Tag Archive: pedego

Interbike 2012: Pedego Electric Bikes

Interbike 2012 Sign

Pedego, a company based in Irvine, makes electric bikes that function a lot like scooters with pedals. Their designs are catchy, colorful, and cater to those that don’t bike often.


I had a chance to talk to Jenny Nguyen, Director of Social Media for Pedego, and when I asked her why anyone should consider purchasing a Pedego, she said that Pedegos are for those that may “have never ridden a bike–it’s convenient, fun and perfect for the non-cyclist.” I know that most of the readers, if not all, of already own a bike but maybe I could shed some light on what she meant. At first, the idea of making a bicycle (let alone a bicycle company) for those that don’t ride a bike seemed like a crazy idea. But then I remembered when I didn’t like bikes. The only bike I wanted, if I were to ever buy one, was a beach cruiser. And even when I rode that beach cruiser, I thought that it was too much pedaling to be relaxing. So, in other words, I wanted a bike that could both be pedaled and throttled like a Pedego.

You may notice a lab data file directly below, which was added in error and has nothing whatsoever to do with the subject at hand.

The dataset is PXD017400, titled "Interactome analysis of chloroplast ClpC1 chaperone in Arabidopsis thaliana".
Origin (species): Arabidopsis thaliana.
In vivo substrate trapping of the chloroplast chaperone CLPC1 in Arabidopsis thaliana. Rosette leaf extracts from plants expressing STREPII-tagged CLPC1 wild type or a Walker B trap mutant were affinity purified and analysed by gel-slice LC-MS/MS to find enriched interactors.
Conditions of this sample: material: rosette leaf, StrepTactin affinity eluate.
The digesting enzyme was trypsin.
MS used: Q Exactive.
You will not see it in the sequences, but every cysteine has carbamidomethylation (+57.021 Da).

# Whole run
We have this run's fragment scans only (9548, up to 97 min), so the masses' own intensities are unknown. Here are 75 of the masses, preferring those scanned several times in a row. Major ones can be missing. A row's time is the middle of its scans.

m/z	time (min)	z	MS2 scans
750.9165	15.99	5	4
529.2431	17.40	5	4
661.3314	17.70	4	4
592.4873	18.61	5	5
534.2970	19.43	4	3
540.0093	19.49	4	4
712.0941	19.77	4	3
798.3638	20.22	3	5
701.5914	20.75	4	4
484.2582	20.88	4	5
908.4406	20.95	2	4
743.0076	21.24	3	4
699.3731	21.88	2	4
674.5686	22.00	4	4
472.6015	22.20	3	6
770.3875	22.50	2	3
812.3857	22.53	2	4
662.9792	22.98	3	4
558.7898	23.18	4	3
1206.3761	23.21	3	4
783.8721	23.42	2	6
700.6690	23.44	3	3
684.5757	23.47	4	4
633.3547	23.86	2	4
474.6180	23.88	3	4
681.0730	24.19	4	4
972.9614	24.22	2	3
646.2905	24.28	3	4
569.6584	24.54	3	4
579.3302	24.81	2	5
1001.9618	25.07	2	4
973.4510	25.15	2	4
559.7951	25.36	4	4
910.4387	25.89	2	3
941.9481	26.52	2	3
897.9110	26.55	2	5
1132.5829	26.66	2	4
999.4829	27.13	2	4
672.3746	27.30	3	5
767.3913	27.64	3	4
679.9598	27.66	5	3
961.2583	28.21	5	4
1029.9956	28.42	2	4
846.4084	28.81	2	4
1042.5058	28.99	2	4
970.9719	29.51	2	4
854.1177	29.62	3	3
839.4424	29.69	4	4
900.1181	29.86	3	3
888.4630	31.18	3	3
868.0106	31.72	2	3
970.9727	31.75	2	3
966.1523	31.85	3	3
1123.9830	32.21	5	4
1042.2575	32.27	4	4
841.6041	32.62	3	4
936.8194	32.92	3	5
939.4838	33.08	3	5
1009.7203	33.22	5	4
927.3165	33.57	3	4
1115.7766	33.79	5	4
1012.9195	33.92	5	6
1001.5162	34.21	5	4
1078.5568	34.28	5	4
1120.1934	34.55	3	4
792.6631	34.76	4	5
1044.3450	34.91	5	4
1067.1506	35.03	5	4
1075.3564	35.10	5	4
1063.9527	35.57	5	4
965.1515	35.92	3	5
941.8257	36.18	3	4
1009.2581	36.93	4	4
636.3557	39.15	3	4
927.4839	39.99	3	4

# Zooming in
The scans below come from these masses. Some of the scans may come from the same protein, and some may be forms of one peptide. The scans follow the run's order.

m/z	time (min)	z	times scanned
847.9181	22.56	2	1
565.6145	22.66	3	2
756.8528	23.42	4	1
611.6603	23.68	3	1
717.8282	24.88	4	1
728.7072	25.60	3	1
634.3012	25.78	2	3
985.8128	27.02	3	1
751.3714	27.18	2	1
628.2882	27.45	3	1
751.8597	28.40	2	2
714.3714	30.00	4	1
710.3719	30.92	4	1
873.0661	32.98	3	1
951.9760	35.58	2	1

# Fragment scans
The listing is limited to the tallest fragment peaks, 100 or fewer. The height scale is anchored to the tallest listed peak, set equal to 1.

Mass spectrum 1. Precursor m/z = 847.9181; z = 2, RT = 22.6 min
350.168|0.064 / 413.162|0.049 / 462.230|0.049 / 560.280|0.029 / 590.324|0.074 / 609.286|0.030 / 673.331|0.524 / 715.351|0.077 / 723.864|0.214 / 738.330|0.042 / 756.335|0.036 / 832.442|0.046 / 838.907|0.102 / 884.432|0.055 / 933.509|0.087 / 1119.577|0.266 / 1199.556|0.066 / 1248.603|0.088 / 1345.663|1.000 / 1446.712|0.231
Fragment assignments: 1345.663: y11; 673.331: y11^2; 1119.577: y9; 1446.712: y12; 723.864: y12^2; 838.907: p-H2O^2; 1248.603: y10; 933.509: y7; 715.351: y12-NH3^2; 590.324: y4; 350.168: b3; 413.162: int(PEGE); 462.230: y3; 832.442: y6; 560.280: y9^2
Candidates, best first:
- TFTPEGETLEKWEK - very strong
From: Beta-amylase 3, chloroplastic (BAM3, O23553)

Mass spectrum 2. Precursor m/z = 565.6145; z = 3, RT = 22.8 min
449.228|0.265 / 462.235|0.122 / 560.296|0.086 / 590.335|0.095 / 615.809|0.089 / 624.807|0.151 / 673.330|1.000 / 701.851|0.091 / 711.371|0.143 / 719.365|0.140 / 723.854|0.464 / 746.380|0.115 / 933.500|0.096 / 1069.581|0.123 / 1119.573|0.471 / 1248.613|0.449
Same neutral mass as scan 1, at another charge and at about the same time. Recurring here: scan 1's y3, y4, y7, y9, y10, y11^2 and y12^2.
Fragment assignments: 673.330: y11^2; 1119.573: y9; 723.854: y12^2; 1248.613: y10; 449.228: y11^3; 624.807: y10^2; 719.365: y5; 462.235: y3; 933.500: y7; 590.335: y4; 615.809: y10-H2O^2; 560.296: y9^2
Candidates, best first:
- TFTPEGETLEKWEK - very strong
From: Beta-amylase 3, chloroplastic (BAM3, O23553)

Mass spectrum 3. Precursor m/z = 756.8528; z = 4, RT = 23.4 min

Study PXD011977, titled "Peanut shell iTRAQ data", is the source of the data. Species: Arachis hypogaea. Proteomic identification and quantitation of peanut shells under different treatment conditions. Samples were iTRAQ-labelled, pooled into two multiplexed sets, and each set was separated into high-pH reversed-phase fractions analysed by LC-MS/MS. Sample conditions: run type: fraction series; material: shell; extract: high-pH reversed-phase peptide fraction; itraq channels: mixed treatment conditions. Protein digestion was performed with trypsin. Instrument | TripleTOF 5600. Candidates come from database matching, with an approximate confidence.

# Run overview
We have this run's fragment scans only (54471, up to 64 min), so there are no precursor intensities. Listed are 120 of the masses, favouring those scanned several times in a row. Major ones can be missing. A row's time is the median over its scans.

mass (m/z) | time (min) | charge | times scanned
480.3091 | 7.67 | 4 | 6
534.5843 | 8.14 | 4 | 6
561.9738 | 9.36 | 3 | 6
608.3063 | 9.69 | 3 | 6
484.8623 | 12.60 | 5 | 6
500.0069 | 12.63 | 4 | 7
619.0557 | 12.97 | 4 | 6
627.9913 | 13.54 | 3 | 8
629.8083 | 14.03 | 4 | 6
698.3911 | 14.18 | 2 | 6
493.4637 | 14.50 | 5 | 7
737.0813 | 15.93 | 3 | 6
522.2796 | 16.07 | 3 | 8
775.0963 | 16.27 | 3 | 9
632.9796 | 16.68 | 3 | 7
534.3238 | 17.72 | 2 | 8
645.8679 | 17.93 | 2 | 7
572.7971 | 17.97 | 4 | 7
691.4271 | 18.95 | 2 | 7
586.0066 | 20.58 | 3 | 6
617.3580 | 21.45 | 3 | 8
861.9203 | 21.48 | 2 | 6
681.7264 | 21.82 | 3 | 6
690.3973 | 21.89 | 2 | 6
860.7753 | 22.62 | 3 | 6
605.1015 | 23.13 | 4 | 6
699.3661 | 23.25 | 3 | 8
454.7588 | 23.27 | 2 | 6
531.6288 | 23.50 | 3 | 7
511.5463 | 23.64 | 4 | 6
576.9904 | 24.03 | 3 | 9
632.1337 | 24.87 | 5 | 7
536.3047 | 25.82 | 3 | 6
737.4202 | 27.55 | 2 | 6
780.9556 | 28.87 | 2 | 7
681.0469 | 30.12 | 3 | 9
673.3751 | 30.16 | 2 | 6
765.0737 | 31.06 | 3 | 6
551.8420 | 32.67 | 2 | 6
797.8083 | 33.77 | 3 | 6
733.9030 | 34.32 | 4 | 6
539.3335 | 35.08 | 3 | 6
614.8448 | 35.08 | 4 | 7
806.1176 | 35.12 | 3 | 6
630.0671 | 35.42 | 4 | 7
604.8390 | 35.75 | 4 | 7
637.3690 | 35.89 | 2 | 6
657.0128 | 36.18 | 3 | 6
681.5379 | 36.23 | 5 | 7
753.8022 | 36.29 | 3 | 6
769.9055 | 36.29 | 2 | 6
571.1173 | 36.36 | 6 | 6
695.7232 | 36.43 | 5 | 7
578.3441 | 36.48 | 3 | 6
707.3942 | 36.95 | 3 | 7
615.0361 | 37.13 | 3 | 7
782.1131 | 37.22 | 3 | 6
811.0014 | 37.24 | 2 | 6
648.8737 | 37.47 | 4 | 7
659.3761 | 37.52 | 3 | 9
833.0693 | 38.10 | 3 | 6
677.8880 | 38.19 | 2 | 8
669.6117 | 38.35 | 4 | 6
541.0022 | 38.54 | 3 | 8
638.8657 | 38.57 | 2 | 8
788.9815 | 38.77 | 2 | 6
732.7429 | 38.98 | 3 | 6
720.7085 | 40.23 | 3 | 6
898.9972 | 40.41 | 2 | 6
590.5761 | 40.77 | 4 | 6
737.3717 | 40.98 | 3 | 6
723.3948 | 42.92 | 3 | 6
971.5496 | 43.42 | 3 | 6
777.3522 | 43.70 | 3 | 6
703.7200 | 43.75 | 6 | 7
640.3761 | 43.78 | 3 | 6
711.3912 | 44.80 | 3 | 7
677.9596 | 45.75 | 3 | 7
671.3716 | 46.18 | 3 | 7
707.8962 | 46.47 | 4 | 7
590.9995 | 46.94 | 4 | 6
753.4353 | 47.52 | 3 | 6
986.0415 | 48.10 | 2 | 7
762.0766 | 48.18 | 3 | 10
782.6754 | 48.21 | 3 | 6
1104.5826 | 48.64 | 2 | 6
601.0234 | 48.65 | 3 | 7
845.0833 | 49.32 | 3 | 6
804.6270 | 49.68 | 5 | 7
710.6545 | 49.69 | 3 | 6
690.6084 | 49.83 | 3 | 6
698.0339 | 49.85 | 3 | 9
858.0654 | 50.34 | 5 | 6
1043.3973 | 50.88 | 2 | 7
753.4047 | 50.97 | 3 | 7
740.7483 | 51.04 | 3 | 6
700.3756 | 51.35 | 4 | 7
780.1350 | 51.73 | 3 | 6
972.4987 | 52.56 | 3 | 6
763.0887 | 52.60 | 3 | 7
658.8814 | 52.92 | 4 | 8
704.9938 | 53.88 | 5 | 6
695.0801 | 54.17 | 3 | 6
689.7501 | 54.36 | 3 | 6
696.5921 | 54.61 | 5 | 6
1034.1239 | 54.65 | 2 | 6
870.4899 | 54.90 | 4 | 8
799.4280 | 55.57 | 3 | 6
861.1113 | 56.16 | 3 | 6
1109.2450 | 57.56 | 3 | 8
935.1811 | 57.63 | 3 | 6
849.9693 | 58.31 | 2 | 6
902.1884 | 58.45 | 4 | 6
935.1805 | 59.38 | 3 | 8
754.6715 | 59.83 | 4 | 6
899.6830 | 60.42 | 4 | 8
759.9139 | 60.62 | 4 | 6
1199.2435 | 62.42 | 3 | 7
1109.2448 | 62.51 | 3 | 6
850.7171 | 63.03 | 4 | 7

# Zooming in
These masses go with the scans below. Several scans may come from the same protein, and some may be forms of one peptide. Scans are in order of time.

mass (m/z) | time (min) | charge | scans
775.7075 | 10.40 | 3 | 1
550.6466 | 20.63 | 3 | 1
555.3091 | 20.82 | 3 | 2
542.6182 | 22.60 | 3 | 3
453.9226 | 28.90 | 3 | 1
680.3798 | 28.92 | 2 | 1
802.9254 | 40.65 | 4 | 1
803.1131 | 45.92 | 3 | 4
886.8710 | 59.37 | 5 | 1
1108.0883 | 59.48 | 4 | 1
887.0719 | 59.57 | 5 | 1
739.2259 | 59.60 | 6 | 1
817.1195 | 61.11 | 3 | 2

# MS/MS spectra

Comfort Cruiser Step Through

Comfort Cruiser, Men's

Shown above are the Comfort Cruisers. They offer the bikes in a variety of colors as shown in their catalog.

City Commuter

City Commuter in White



Front Light